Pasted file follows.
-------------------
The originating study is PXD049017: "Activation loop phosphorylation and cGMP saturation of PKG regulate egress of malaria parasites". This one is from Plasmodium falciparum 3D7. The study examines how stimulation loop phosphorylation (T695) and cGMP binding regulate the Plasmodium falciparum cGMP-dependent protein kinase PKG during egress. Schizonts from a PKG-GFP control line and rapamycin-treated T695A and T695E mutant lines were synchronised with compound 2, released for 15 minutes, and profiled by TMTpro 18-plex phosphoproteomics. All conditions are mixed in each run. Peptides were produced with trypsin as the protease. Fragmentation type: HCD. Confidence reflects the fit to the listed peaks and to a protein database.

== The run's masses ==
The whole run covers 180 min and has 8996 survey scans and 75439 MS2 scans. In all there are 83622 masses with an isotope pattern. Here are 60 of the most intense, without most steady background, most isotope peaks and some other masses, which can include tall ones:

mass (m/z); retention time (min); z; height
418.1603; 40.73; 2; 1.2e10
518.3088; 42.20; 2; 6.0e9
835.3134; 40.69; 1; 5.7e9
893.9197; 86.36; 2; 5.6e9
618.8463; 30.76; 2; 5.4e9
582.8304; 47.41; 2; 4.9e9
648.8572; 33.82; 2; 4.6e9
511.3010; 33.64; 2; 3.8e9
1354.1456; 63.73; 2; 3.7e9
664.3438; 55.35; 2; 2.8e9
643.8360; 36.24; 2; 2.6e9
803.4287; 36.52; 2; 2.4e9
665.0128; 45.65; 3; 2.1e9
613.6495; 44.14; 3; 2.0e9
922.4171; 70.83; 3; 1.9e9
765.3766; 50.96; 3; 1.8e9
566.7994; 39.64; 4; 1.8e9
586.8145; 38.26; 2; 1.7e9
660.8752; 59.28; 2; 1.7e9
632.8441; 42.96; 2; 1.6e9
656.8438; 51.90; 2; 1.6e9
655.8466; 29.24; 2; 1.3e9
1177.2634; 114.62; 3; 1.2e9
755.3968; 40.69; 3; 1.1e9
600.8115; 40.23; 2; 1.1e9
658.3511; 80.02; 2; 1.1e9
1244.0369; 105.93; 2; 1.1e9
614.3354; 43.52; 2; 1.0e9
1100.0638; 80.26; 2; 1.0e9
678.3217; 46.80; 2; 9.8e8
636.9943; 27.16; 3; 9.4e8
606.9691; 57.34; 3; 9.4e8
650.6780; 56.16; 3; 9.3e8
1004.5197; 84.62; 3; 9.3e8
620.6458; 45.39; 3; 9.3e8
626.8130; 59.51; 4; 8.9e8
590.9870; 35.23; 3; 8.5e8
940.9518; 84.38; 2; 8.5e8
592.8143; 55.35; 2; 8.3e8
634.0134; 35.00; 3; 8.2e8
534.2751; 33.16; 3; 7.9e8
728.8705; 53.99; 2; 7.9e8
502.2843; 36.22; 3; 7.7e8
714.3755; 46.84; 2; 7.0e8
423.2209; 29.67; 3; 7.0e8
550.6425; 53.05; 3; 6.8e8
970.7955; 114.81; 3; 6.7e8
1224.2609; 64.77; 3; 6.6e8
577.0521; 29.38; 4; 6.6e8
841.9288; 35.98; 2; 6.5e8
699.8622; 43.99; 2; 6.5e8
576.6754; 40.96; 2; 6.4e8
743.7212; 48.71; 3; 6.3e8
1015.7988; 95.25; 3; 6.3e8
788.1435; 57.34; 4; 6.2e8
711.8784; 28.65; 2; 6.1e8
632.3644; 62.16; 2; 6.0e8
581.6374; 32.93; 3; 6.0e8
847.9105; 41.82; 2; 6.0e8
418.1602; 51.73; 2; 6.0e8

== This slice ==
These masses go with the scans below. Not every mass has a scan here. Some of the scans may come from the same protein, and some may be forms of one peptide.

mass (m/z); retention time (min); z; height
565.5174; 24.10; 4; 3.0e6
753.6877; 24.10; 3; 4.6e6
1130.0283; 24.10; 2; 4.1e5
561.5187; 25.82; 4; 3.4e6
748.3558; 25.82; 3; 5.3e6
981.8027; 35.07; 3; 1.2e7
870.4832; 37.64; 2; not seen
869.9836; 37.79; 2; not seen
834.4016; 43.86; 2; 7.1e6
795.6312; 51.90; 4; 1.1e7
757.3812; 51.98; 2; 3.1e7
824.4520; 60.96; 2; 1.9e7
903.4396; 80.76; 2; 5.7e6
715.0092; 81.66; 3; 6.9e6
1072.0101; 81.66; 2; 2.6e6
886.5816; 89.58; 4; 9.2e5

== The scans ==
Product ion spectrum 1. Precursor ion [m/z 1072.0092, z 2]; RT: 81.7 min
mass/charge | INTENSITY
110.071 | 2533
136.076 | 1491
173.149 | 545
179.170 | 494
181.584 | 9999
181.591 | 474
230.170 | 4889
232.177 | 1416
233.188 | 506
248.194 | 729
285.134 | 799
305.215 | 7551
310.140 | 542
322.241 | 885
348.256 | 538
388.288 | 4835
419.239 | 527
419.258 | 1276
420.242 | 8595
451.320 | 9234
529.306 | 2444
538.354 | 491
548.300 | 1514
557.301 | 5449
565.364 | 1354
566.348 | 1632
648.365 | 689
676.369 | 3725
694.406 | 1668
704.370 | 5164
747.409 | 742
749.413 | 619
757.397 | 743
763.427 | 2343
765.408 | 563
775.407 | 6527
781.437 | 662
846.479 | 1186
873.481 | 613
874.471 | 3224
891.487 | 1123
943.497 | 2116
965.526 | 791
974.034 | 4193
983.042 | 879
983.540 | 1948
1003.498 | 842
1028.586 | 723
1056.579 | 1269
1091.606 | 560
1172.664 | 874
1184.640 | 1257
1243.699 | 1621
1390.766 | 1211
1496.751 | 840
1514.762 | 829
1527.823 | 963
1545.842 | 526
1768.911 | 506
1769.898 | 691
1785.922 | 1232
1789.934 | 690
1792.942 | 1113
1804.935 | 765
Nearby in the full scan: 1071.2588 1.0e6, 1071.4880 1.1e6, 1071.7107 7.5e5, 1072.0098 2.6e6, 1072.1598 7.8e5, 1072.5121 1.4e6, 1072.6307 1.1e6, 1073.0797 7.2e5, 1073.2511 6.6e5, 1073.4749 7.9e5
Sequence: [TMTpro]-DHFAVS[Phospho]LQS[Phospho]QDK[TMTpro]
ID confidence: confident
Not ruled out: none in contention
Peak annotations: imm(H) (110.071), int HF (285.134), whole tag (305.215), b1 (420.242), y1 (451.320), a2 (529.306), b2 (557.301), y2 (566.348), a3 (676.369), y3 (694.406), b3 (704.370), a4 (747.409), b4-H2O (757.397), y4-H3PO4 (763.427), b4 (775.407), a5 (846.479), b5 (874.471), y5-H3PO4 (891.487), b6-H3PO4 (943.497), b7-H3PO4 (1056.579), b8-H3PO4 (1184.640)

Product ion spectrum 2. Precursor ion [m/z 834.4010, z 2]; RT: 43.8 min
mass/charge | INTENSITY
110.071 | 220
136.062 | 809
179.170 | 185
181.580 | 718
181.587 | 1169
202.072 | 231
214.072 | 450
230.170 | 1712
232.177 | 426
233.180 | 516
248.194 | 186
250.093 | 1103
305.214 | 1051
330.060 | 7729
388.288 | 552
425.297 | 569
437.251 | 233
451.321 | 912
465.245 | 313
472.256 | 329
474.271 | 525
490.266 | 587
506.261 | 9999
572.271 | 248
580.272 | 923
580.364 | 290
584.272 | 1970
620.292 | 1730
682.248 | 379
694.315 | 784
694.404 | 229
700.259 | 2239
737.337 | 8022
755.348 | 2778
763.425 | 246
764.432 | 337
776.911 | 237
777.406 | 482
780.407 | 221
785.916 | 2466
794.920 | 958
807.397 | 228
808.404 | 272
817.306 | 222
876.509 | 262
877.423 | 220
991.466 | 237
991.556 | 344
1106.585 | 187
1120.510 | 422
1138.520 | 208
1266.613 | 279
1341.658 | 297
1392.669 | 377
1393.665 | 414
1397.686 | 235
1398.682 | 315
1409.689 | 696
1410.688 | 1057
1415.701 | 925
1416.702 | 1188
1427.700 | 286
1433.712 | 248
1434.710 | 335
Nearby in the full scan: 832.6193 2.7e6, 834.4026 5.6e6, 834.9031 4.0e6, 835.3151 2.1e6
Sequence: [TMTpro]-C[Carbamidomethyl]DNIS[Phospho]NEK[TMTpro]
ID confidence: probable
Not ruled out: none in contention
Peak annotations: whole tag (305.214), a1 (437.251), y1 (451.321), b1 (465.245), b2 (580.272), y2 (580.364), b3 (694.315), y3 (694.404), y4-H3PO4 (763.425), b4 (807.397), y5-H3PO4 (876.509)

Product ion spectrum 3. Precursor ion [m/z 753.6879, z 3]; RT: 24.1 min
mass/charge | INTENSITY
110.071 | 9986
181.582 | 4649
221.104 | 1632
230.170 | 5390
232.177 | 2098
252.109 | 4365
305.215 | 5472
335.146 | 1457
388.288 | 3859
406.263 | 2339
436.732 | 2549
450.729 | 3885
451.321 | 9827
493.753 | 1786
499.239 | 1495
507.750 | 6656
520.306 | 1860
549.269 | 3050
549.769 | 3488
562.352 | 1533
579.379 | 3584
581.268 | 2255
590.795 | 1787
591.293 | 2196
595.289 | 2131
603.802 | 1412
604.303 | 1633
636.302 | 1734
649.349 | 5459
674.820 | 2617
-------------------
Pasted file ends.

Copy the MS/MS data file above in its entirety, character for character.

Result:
The originating study is PXD049017: "Activation loop phosphorylation and cGMP saturation of PKG regulate egress of malaria parasites". This one is from Plasmodium falciparum 3D7. The study examines how stimulation loop phosphorylation (T695) and cGMP binding regulate the Plasmodium falciparum cGMP-dependent protein kinase PKG during egress. Schizonts from a PKG-GFP control line and rapamycin-treated T695A and T695E mutant lines were synchronised with compound 2, released for 15 minutes, and profiled by TMTpro 18-plex phosphoproteomics. All conditions are mixed in each run. Peptides were produced with trypsin as the protease. Fragmentation type: HCD. Confidence reflects the fit to the listed peaks and to a protein database.

== The run's masses ==
The whole run covers 180 min and has 8996 survey scans and 75439 MS2 scans. In all there are 83622 masses with an isotope pattern. Here are 60 of the most intense, without most steady background, most isotope peaks and some other masses, which can include tall ones:

mass (m/z); retention time (min); z; height
418.1603; 40.73; 2; 1.2e10
518.3088; 42.20; 2; 6.0e9
835.3134; 40.69; 1; 5.7e9
893.9197; 86.36; 2; 5.6e9
618.8463; 30.76; 2; 5.4e9
582.8304; 47.41; 2; 4.9e9
648.8572; 33.82; 2; 4.6e9
511.3010; 33.64; 2; 3.8e9
1354.1456; 63.73; 2; 3.7e9
664.3438; 55.35; 2; 2.8e9
643.8360; 36.24; 2; 2.6e9
803.4287; 36.52; 2; 2.4e9
665.0128; 45.65; 3; 2.1e9
613.6495; 44.14; 3; 2.0e9
922.4171; 70.83; 3; 1.9e9
765.3766; 50.96; 3; 1.8e9
566.7994; 39.64; 4; 1.8e9
586.8145; 38.26; 2; 1.7e9
660.8752; 59.28; 2; 1.7e9
632.8441; 42.96; 2; 1.6e9
656.8438; 51.90; 2; 1.6e9
655.8466; 29.24; 2; 1.3e9
1177.2634; 114.62; 3; 1.2e9
755.3968; 40.69; 3; 1.1e9
600.8115; 40.23; 2; 1.1e9
658.3511; 80.02; 2; 1.1e9
1244.0369; 105.93; 2; 1.1e9
614.3354; 43.52; 2; 1.0e9
1100.0638; 80.26; 2; 1.0e9
678.3217; 46.80; 2; 9.8e8
636.9943; 27.16; 3; 9.4e8
606.9691; 57.34; 3; 9.4e8
650.6780; 56.16; 3; 9.3e8
1004.5197; 84.62; 3; 9.3e8
620.6458; 45.39; 3; 9.3e8
626.8130; 59.51; 4; 8.9e8
590.9870; 35.23; 3; 8.5e8
940.9518; 84.38; 2; 8.5e8
592.8143; 55.35; 2; 8.3e8
634.0134; 35.00; 3; 8.2e8
534.2751; 33.16; 3; 7.9e8
728.8705; 53.99; 2; 7.9e8
502.2843; 36.22; 3; 7.7e8
714.3755; 46.84; 2; 7.0e8
423.2209; 29.67; 3; 7.0e8
550.6425; 53.05; 3; 6.8e8
970.7955; 114.81; 3; 6.7e8
1224.2609; 64.77; 3; 6.6e8
577.0521; 29.38; 4; 6.6e8
841.9288; 35.98; 2; 6.5e8
699.8622; 43.99; 2; 6.5e8
576.6754; 40.96; 2; 6.4e8
743.7212; 48.71; 3; 6.3e8
1015.7988; 95.25; 3; 6.3e8
788.1435; 57.34; 4; 6.2e8
711.8784; 28.65; 2; 6.1e8
632.3644; 62.16; 2; 6.0e8
581.6374; 32.93; 3; 6.0e8
847.9105; 41.82; 2; 6.0e8
418.1602; 51.73; 2; 6.0e8

== This slice ==
These masses go with the scans below. Not every mass has a scan here. Some of the scans may come from the same protein, and some may be forms of one peptide.

mass (m/z); retention time (min); z; height
565.5174; 24.10; 4; 3.0e6
753.6877; 24.10; 3; 4.6e6
1130.0283; 24.10; 2; 4.1e5
561.5187; 25.82; 4; 3.4e6
748.3558; 25.82; 3; 5.3e6
981.8027; 35.07; 3; 1.2e7
870.4832; 37.64; 2; not seen
869.9836; 37.79; 2; not seen
834.4016; 43.86; 2; 7.1e6
795.6312; 51.90; 4; 1.1e7
757.3812; 51.98; 2; 3.1e7
824.4520; 60.96; 2; 1.9e7
903.4396; 80.76; 2; 5.7e6
715.0092; 81.66; 3; 6.9e6
1072.0101; 81.66; 2; 2.6e6
886.5816; 89.58; 4; 9.2e5

== The scans ==
Product ion spectrum 1. Precursor ion [m/z 1072.0092, z 2]; RT: 81.7 min
mass/charge | INTENSITY
110.071 | 2533
136.076 | 1491
173.149 | 545
179.170 | 494
181.584 | 9999
181.591 | 474
230.170 | 4889
232.177 | 1416
233.188 | 506
248.194 | 729
285.134 | 799
305.215 | 7551
310.140 | 542
322.241 | 885
348.256 | 538
388.288 | 4835
419.239 | 527
419.258 | 1276
420.242 | 8595
451.320 | 9234
529.306 | 2444
538.354 | 491
548.300 | 1514
557.301 | 5449
565.364 | 1354
566.348 | 1632
648.365 | 689
676.369 | 3725
694.406 | 1668
704.370 | 5164
747.409 | 742
749.413 | 619
757.397 | 743
763.427 | 2343
765.408 | 563
775.407 | 6527
781.437 | 662
846.479 | 1186
873.481 | 613
874.471 | 3224
891.487 | 1123
943.497 | 2116
965.526 | 791
974.034 | 4193
983.042 | 879
983.540 | 1948
1003.498 | 842
1028.586 | 723
1056.579 | 1269
1091.606 | 560
1172.664 | 874
1184.640 | 1257
1243.699 | 1621
1390.766 | 1211
1496.751 | 840
1514.762 | 829
1527.823 | 963
1545.842 | 526
1768.911 | 506
1769.898 | 691
1785.922 | 1232
1789.934 | 690
1792.942 | 1113
1804.935 | 765
Nearby in the full scan: 1071.2588 1.0e6, 1071.4880 1.1e6, 1071.7107 7.5e5, 1072.0098 2.6e6, 1072.1598 7.8e5, 1072.5121 1.4e6, 1072.6307 1.1e6, 1073.0797 7.2e5, 1073.2511 6.6e5, 1073.4749 7.9e5
Sequence: [TMTpro]-DHFAVS[Phospho]LQS[Phospho]QDK[TMTpro]
ID confidence: confident
Not ruled out: none in contention
Peak annotations: imm(H) (110.071), int HF (285.134), whole tag (305.215), b1 (420.242), y1 (451.320), a2 (529.306), b2 (557.301), y2 (566.348), a3 (676.369), y3 (694.406), b3 (704.370), a4 (747.409), b4-H2O (757.397), y4-H3PO4 (763.427), b4 (775.407), a5 (846.479), b5 (874.471), y5-H3PO4 (891.487), b6-H3PO4 (943.497), b7-H3PO4 (1056.579), b8-H3PO4 (1184.640)

Product ion spectrum 2. Precursor ion [m/z 834.4010, z 2]; RT: 43.8 min
mass/charge | INTENSITY
110.071 | 220
136.062 | 809
179.170 | 185
181.580 | 718
181.587 | 1169
202.072 | 231
214.072 | 450
230.170 | 1712
232.177 | 426
233.180 | 516
248.194 | 186
250.093 | 1103
305.214 | 1051
330.060 | 7729
388.288 | 552
425.297 | 569
437.251 | 233
451.321 | 912
465.245 | 313
472.256 | 329
474.271 | 525
490.266 | 587
506.261 | 9999
572.271 | 248
580.272 | 923
580.364 | 290
584.272 | 1970
620.292 | 1730
682.248 | 379
694.315 | 784
694.404 | 229
700.259 | 2239
737.337 | 8022
755.348 | 2778
763.425 | 246
764.432 | 337
776.911 | 237
777.406 | 482
780.407 | 221
785.916 | 2466
794.920 | 958
807.397 | 228
808.404 | 272
817.306 | 222
876.509 | 262
877.423 | 220
991.466 | 237
991.556 | 344
1106.585 | 187
1120.510 | 422
1138.520 | 208
1266.613 | 279
1341.658 | 297
1392.669 | 377
1393.665 | 414
1397.686 | 235
1398.682 | 315
1409.689 | 696
1410.688 | 1057
1415.701 | 925
1416.702 | 1188
1427.700 | 286
1433.712 | 248
1434.710 | 335
Nearby in the full scan: 832.6193 2.7e6, 834.4026 5.6e6, 834.9031 4.0e6, 835.3151 2.1e6
Sequence: [TMTpro]-C[Carbamidomethyl]DNIS[Phospho]NEK[TMTpro]
ID confidence: probable
Not ruled out: none in contention
Peak annotations: whole tag (305.214), a1 (437.251), y1 (451.321), b1 (465.245), b2 (580.272), y2 (580.364), b3 (694.315), y3 (694.404), y4-H3PO4 (763.425), b4 (807.397), y5-H3PO4 (876.509)

Product ion spectrum 3. Precursor ion [m/z 753.6879, z 3]; RT: 24.1 min
mass/charge | INTENSITY
110.071 | 9986
181.582 | 4649
221.104 | 1632
230.170 | 5390
232.177 | 2098
252.109 | 4365
305.215 | 5472
335.146 | 1457
388.288 | 3859
406.263 | 2339
436.732 | 2549
450.729 | 3885
451.321 | 9827
493.753 | 1786
499.239 | 1495
507.750 | 6656
520.306 | 1860
549.269 | 3050
549.769 | 3488
562.352 | 1533
579.379 | 3584
581.268 | 2255
590.795 | 1787
591.293 | 2196
595.289 | 2131
603.802 | 1412
604.303 | 1633
636.302 | 1734
649.349 | 5459
674.820 | 2617